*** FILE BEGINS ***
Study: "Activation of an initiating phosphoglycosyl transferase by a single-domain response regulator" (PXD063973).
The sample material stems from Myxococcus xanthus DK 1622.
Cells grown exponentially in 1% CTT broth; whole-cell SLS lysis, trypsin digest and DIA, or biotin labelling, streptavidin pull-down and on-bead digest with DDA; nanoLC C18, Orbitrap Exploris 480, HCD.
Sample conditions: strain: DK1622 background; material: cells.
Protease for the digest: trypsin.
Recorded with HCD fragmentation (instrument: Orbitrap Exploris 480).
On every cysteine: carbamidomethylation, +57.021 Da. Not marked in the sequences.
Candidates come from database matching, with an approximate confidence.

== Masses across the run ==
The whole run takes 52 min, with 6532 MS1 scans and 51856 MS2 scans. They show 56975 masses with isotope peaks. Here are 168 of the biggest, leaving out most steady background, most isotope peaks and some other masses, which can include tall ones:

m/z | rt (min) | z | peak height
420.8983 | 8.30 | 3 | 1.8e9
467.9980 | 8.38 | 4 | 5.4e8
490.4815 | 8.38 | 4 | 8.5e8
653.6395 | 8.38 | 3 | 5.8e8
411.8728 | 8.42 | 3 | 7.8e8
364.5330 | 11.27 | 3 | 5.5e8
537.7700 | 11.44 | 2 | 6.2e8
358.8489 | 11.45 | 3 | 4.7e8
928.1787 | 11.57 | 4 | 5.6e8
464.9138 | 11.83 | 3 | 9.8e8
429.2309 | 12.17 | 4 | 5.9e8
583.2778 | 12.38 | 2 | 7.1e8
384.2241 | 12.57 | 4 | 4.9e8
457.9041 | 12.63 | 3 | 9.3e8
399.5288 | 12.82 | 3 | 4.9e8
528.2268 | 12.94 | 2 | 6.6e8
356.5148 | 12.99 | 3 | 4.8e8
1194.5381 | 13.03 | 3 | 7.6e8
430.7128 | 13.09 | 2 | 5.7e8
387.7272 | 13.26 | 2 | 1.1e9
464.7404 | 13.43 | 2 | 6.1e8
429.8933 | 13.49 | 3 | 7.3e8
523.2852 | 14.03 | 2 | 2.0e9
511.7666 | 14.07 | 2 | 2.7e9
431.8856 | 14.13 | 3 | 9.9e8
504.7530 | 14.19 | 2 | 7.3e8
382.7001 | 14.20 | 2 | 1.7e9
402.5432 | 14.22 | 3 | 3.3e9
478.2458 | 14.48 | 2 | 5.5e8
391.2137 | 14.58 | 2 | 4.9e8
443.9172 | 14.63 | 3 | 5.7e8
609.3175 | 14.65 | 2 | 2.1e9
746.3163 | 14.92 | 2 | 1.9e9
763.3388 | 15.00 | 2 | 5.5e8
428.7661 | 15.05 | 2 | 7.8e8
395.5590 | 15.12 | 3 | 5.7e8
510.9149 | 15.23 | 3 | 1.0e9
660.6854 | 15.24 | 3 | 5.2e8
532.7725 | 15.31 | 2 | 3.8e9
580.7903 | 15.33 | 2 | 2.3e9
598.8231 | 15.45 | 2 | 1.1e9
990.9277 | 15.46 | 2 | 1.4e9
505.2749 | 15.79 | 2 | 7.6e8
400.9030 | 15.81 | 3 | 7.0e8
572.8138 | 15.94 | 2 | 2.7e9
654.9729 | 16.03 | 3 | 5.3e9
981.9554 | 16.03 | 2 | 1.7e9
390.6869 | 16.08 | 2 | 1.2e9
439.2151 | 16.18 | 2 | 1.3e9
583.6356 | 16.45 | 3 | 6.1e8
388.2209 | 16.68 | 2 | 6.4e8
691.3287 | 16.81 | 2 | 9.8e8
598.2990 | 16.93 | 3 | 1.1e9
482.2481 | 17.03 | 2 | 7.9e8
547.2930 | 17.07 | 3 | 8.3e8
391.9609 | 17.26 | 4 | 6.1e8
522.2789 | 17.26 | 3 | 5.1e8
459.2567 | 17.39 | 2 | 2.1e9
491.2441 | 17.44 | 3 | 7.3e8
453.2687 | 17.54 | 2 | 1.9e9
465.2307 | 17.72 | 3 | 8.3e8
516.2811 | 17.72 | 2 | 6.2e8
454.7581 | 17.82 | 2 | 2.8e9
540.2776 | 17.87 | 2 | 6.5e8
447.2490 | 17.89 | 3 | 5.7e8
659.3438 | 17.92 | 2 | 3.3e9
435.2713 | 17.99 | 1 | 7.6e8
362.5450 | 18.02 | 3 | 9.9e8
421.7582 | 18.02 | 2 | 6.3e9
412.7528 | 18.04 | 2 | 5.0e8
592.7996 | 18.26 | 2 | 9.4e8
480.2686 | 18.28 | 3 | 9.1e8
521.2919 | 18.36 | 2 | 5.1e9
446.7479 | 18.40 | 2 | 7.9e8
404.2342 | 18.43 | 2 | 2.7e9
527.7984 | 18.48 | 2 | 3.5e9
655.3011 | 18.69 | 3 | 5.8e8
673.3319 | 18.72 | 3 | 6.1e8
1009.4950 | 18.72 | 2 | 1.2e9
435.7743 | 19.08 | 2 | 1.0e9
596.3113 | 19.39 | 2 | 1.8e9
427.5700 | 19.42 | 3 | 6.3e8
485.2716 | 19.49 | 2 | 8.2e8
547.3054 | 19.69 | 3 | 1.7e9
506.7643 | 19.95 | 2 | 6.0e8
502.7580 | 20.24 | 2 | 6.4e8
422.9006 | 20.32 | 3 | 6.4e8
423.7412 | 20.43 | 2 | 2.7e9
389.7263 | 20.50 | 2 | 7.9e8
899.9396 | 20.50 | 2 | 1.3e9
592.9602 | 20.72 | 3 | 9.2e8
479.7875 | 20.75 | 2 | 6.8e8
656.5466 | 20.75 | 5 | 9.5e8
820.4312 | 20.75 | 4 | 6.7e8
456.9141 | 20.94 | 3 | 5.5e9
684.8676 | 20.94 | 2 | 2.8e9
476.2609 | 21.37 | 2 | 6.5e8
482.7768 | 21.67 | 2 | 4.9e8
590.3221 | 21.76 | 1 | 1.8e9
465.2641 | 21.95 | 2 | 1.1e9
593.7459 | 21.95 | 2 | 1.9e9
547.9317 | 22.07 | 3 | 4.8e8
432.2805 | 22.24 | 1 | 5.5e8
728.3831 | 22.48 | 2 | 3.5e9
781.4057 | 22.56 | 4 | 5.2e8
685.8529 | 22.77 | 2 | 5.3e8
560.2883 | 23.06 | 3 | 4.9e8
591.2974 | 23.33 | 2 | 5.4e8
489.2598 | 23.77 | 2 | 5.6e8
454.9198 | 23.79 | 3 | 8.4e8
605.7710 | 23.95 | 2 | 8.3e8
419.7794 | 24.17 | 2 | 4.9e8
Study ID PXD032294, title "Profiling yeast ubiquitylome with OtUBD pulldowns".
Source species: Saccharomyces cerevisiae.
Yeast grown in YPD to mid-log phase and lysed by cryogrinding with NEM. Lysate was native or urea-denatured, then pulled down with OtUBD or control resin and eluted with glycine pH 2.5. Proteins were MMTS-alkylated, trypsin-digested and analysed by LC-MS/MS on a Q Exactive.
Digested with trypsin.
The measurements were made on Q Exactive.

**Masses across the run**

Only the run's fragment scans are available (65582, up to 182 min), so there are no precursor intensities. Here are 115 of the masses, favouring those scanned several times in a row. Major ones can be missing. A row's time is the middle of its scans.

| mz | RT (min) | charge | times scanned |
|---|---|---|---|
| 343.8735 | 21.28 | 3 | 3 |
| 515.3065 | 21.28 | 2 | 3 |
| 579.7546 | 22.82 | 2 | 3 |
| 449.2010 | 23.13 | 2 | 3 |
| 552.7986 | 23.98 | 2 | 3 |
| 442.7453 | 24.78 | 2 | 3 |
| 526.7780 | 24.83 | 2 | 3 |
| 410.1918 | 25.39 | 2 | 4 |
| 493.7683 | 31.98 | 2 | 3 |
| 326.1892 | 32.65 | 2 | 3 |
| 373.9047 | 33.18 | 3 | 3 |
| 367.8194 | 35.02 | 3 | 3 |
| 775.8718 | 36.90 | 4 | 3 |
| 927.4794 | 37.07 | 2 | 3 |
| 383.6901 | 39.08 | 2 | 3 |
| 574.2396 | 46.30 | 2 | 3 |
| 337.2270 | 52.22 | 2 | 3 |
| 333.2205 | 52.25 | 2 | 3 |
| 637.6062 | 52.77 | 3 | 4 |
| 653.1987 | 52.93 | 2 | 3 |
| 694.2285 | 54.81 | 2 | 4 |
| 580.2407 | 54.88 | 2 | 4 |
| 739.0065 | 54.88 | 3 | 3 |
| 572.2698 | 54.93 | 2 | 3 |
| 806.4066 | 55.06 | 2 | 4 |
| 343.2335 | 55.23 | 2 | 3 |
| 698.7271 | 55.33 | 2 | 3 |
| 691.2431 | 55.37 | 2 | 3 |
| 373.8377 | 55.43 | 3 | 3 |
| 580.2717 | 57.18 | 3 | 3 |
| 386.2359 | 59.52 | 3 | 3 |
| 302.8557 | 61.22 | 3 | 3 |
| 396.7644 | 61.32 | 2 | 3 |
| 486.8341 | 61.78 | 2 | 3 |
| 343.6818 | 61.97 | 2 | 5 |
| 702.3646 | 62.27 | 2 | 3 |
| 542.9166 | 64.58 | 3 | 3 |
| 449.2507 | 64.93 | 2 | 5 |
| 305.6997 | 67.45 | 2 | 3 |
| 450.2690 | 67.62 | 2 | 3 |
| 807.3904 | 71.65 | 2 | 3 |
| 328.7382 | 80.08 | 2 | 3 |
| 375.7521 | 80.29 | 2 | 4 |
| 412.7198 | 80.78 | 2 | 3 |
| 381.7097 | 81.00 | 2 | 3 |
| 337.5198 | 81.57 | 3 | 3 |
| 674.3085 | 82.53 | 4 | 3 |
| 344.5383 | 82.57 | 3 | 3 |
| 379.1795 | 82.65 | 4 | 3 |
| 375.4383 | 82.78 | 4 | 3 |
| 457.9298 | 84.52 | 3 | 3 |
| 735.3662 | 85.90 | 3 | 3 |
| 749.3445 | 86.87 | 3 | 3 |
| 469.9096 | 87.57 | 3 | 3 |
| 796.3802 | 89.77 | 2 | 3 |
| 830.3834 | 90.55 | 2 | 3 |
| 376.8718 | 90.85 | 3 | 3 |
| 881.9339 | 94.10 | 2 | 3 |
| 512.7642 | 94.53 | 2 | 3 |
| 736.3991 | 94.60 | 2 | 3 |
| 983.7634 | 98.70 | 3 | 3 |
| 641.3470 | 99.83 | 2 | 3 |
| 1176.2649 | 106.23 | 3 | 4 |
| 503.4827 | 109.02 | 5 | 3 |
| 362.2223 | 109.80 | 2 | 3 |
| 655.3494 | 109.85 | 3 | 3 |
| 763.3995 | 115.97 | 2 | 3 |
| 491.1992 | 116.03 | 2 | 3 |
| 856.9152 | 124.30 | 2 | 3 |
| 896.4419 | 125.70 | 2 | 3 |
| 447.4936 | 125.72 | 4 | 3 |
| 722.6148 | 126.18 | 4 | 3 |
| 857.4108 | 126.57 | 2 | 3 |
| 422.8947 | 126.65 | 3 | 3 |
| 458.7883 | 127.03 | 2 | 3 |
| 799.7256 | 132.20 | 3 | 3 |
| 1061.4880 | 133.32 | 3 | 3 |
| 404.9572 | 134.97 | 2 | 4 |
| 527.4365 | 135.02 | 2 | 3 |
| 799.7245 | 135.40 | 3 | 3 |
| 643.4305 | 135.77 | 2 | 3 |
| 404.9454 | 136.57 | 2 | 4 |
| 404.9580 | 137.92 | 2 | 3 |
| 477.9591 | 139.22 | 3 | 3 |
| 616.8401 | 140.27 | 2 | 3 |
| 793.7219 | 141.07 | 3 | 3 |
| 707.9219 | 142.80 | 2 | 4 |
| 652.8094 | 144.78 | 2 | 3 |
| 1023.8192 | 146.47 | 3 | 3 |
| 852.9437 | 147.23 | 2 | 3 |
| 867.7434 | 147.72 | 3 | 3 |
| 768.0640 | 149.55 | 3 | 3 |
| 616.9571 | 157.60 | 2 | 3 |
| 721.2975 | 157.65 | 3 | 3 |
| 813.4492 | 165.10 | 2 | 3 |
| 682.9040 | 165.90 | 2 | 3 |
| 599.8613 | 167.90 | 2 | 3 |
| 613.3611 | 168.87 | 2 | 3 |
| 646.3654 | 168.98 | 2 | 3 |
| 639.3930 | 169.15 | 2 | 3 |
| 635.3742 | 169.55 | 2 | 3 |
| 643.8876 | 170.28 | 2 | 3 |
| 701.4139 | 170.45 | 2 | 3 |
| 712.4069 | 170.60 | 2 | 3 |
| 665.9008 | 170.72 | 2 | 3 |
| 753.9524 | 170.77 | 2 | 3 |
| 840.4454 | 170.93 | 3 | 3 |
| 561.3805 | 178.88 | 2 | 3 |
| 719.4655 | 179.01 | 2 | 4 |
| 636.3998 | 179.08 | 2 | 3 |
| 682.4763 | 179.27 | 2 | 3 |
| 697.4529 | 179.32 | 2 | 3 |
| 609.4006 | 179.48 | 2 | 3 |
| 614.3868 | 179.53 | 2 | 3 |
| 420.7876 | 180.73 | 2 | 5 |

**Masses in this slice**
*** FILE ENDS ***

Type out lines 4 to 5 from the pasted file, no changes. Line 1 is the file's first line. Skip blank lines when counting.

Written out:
Sample conditions: strain: DK1622 background; material: cells.
Protease for the digest: trypsin.